A new track from the forthcoming album Deep illustrates the stirring narrative command that the Stick Men are bringing to this whale watching-themed project.
Deep, due on October 19, 2012, is being constructed as a tone poem that, by the time it gets to movement four, will feature the appearance of the long-sought-after whale. And with Pat Mastelotto and Markus Reuter, Tony Levin has finally constructed a lineup for the Stick Men that can accomplish such a complex thing — both in the studio, and live settings.
Witness “Hide the Trees,” which leaps out with an angular force as the trio unravels the tune’s complexities — note by frisson-filled note. Finally, some two minutes in, “Trees” begins to slow into an almost unmusical cadence. Then, just like that, the Stick Men begin reassembling the song, one element at a time.
By the four-minute mark, “Hide the Trees” has reemerged once more as a propulsive juggernaut — but inextricably different: We can recognize, by then, elements of all of their biggest previous individual successes, from King Crimson to Peter Gabriel, but also Mr. Mister. As mathematically rebellious as this track no doubt is, there is a musicality to it that belies all of the band’s individual experiences — both within prog rock and outside of it.
Levin and Co. are telling stories — “Hide the Trees,” even with no lyrics, has a dramatic sweep — without resorting to musical cliches. They’re finding things new and distinctive in prog, without becoming trapped in it.
Find out more about the Stick Men’s upcoming release ‘Deep’ at http://www.pledgemusic.com/projects/stick-men-deep/updates.
Here’s a look back at our recent thoughts on Tony Levin. Click through the titles for complete reviews …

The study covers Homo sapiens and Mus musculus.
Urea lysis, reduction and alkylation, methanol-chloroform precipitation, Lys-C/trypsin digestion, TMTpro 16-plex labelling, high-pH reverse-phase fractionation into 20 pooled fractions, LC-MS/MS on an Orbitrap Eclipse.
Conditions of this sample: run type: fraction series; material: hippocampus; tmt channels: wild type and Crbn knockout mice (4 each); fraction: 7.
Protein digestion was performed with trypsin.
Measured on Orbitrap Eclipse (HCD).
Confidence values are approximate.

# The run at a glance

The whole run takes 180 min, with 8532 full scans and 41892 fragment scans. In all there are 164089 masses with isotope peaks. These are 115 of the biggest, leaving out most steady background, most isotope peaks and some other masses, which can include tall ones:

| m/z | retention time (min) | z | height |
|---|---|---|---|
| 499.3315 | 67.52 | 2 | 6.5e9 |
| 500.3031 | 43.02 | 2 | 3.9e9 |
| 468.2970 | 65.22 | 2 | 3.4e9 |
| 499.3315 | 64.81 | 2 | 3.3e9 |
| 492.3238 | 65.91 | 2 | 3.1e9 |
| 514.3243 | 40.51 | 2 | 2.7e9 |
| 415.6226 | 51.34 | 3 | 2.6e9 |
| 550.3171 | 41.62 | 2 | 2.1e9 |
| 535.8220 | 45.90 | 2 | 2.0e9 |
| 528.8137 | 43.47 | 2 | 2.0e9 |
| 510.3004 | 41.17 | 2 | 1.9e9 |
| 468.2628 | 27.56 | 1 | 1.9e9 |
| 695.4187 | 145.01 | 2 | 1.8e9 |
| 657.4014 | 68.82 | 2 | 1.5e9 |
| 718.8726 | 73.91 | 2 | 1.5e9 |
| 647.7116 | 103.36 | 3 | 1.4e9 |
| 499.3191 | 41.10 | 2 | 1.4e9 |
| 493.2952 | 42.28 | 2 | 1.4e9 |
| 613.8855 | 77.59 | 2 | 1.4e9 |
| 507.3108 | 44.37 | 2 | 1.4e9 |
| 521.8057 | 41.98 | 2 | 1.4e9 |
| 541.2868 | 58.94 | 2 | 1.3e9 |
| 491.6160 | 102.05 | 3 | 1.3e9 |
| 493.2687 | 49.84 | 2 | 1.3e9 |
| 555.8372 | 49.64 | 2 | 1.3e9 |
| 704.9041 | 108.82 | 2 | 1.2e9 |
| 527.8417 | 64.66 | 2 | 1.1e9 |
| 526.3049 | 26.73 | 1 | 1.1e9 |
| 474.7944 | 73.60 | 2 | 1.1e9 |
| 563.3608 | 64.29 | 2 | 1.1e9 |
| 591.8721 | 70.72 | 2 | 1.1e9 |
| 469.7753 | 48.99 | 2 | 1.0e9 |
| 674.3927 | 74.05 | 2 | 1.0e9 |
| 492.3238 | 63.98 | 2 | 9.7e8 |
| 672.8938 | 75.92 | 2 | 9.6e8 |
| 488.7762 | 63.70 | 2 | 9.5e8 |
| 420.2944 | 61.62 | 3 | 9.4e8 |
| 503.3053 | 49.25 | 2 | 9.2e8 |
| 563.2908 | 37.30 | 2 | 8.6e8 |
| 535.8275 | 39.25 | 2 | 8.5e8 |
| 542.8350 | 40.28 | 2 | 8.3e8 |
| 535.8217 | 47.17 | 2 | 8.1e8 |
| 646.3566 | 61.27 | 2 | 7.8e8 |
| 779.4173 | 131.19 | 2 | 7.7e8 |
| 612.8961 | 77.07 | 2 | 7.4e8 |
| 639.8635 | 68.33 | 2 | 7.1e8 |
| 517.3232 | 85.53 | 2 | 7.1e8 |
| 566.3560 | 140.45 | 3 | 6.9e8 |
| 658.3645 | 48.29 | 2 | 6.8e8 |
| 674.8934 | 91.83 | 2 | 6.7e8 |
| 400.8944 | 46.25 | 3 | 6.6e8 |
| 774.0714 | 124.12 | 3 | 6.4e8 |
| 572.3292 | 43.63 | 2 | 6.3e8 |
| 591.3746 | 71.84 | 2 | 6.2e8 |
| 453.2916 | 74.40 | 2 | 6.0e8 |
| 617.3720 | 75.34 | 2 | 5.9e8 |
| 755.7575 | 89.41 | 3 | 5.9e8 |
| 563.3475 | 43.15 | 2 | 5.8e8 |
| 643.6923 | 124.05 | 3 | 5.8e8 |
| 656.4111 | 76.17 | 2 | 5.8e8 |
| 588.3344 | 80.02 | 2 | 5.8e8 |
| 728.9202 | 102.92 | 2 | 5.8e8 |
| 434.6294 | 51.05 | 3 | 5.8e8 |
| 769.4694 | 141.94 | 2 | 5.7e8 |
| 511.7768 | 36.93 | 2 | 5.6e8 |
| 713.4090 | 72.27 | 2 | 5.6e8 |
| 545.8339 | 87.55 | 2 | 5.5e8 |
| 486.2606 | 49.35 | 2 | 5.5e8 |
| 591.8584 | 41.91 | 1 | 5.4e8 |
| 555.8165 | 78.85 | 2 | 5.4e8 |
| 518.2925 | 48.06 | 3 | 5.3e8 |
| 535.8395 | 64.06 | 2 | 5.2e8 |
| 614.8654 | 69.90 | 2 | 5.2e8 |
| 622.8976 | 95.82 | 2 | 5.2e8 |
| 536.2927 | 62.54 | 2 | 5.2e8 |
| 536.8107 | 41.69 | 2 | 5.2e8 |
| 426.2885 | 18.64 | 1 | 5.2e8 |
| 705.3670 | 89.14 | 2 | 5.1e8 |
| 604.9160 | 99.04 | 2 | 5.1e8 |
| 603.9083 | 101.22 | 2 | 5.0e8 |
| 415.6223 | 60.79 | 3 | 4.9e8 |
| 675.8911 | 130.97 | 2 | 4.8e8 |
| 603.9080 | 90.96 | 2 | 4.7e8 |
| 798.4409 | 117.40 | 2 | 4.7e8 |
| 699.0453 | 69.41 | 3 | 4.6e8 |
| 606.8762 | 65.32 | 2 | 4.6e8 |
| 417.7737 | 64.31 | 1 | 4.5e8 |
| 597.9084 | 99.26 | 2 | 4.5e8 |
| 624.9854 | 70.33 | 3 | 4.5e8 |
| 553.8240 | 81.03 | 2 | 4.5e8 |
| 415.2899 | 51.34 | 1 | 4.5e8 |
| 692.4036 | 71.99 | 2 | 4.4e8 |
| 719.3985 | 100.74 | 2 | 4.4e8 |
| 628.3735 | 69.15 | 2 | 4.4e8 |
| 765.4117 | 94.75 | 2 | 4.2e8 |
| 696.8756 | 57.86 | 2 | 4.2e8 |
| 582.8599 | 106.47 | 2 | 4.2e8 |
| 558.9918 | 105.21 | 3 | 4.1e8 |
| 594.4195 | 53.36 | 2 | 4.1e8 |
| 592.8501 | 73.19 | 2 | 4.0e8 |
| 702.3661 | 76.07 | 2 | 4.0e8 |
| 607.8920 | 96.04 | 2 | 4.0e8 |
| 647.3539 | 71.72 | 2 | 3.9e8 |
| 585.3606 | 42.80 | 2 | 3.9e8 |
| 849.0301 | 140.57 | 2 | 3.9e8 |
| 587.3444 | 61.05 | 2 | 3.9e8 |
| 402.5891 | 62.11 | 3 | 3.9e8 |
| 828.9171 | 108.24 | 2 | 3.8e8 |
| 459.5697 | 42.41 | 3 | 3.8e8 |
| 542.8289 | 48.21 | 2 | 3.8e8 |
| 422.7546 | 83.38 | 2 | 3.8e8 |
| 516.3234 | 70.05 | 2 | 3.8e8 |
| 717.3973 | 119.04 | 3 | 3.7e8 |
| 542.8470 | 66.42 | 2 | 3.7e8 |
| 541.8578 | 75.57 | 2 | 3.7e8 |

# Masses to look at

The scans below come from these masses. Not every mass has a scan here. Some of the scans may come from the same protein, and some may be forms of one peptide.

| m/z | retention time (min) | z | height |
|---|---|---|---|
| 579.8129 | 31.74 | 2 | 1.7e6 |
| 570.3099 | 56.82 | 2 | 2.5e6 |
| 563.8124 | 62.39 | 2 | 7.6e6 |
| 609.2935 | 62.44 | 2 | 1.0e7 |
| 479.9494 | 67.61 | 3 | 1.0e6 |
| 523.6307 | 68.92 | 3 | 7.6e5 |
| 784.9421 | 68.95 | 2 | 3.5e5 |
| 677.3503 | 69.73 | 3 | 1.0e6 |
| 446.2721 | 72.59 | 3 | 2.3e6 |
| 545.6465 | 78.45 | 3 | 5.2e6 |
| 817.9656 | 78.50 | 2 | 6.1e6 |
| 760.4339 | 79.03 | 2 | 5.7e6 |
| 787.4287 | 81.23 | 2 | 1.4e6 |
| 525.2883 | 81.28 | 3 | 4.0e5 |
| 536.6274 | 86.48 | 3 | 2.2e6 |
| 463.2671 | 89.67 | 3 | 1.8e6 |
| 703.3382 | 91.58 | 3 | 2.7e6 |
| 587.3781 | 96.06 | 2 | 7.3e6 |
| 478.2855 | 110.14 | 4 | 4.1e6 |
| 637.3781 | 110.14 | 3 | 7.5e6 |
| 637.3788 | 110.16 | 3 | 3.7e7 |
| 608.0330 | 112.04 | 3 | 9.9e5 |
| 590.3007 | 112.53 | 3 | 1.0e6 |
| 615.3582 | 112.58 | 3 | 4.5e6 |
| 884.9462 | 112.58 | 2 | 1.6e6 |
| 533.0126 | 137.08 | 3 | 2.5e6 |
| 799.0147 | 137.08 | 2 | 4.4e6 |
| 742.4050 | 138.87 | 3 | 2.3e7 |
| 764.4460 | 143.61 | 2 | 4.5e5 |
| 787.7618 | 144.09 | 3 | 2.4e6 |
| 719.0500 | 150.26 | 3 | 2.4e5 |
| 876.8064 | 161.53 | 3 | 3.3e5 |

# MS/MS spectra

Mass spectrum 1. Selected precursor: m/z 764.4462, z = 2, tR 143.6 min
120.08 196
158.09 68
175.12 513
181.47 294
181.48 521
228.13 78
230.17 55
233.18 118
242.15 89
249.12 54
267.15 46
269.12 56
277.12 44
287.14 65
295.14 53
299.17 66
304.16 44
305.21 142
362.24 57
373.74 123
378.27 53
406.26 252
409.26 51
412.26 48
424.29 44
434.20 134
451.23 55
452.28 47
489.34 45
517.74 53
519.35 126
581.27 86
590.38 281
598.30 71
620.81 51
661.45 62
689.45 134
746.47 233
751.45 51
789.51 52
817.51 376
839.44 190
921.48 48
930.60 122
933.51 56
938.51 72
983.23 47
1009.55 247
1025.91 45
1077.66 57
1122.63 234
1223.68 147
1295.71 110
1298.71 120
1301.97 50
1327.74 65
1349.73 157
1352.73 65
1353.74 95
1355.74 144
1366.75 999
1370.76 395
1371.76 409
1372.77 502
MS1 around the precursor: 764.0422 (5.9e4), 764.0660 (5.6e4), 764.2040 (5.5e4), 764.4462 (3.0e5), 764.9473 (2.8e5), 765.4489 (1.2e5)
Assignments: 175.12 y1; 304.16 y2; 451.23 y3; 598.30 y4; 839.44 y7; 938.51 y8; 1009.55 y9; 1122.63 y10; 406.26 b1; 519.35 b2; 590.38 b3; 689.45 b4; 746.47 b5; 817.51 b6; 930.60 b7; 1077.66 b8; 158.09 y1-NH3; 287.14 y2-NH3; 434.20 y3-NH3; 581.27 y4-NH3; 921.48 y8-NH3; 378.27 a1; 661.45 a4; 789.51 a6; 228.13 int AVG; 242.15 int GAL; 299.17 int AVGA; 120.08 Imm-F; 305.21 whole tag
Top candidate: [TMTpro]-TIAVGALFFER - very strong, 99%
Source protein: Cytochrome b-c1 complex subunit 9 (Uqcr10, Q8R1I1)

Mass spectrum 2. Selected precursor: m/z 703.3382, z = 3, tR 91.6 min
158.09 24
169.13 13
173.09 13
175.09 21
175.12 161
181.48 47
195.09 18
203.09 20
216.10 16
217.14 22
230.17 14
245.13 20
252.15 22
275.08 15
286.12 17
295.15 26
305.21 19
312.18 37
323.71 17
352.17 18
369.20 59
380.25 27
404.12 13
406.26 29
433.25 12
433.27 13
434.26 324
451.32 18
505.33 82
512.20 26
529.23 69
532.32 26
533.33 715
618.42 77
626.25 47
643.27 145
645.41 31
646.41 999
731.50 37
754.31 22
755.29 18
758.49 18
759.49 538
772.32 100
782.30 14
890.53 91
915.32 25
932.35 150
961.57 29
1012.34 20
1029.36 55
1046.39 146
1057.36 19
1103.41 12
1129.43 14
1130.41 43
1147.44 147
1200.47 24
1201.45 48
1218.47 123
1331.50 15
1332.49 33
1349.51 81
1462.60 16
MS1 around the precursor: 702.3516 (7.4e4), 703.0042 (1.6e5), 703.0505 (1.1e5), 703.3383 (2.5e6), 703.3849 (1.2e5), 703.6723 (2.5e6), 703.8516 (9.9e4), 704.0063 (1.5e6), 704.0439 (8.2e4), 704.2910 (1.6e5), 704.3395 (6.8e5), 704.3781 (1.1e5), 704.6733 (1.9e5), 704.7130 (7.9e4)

SOMETHING ELSE! INTERVIEW: LEGENDARY ROCK BASSIST TONY LEVIN Along the way, Levin has performed with everyone from King Crimson to John Lennon, from Pink Floyd to Buddy Rich, from Herbie Mann to Paul Simon. Levin has also released a series of well-received solo recordings — including Waters of Eden and the Grammy-nominated Pieces of the Sun — with Jerry Marotta and Larry Fast, cohorts from Peter Gabriel’s band. Sprinkled in between have been a series of live dates with the Stick Men. The busy bassist talks about 2011’s Levin Torn White album, as well as a few landmark moments from his fascinating career.
KING CRIMSON – LIVE IN ARGENTINA 1994 (2012): When King Crimson reconvened in 1994, the band was made up of the four-piece unit that recorded in the 1980s (guitarists Robert Fripp and Adrian Belew, bassist/Stickist Tony Levin, and drummer Bill Bruford) and a new pair of instrumentalists: Stick player Trey Gunn and drummer Pat Mastelotto, both having worked with Fripp in the Sylvian/Fripp live band. The Double Trio set off to South America to play a small series of shows to work out the kinks, and this set captures two shows from the middle of that tour — the earliest video evidence of this band working live. It’s a thrilling thing to witness these two shows, afternoon and evening, on DVD, having never been available before.
LEVIN TORN WHITE – LEVIN TORN WHITE: (2011) Part prog, part free-form improvisational music, part noise rock, this album brought in each of its participant’s familiar textures and sounds, yet ended up somehow as something completely new. Tony Levin, David Torn and Alan White got there by building off live jams, with volume and distortion serving almost as additional members of the trio — something Levin talked about with us: “Good question about the distortion. There was a lot of it on this project. My opinion is that we just hear what the music is like, then respond the way our musical sense tells us to. In this case, it was with some heavy, gritty sounds. It wasn’t a plan at all; just the way the music took us.” We were happy to have been along for the ride — an often very boisterous, seatbelt-stretching ride.
ONE TRACK MIND: TONY LEVIN ON “BIG TIME,” “THRAK,” “LATE IN THE EVENING,” OTHERS: Find out more about the unique slap-bass sound he created in Gabriel’s hit song “Big Time.” Learn how an early-1980s gig alongside guitarist David Torn led to a fascinating 2011 trio project with drummer Alan White called Levin Torn White. Make connections from across his career back to White’s band Yes, and see how separate moments as a sideman with Paul Simon underscore the bassist’s celebrated changeability.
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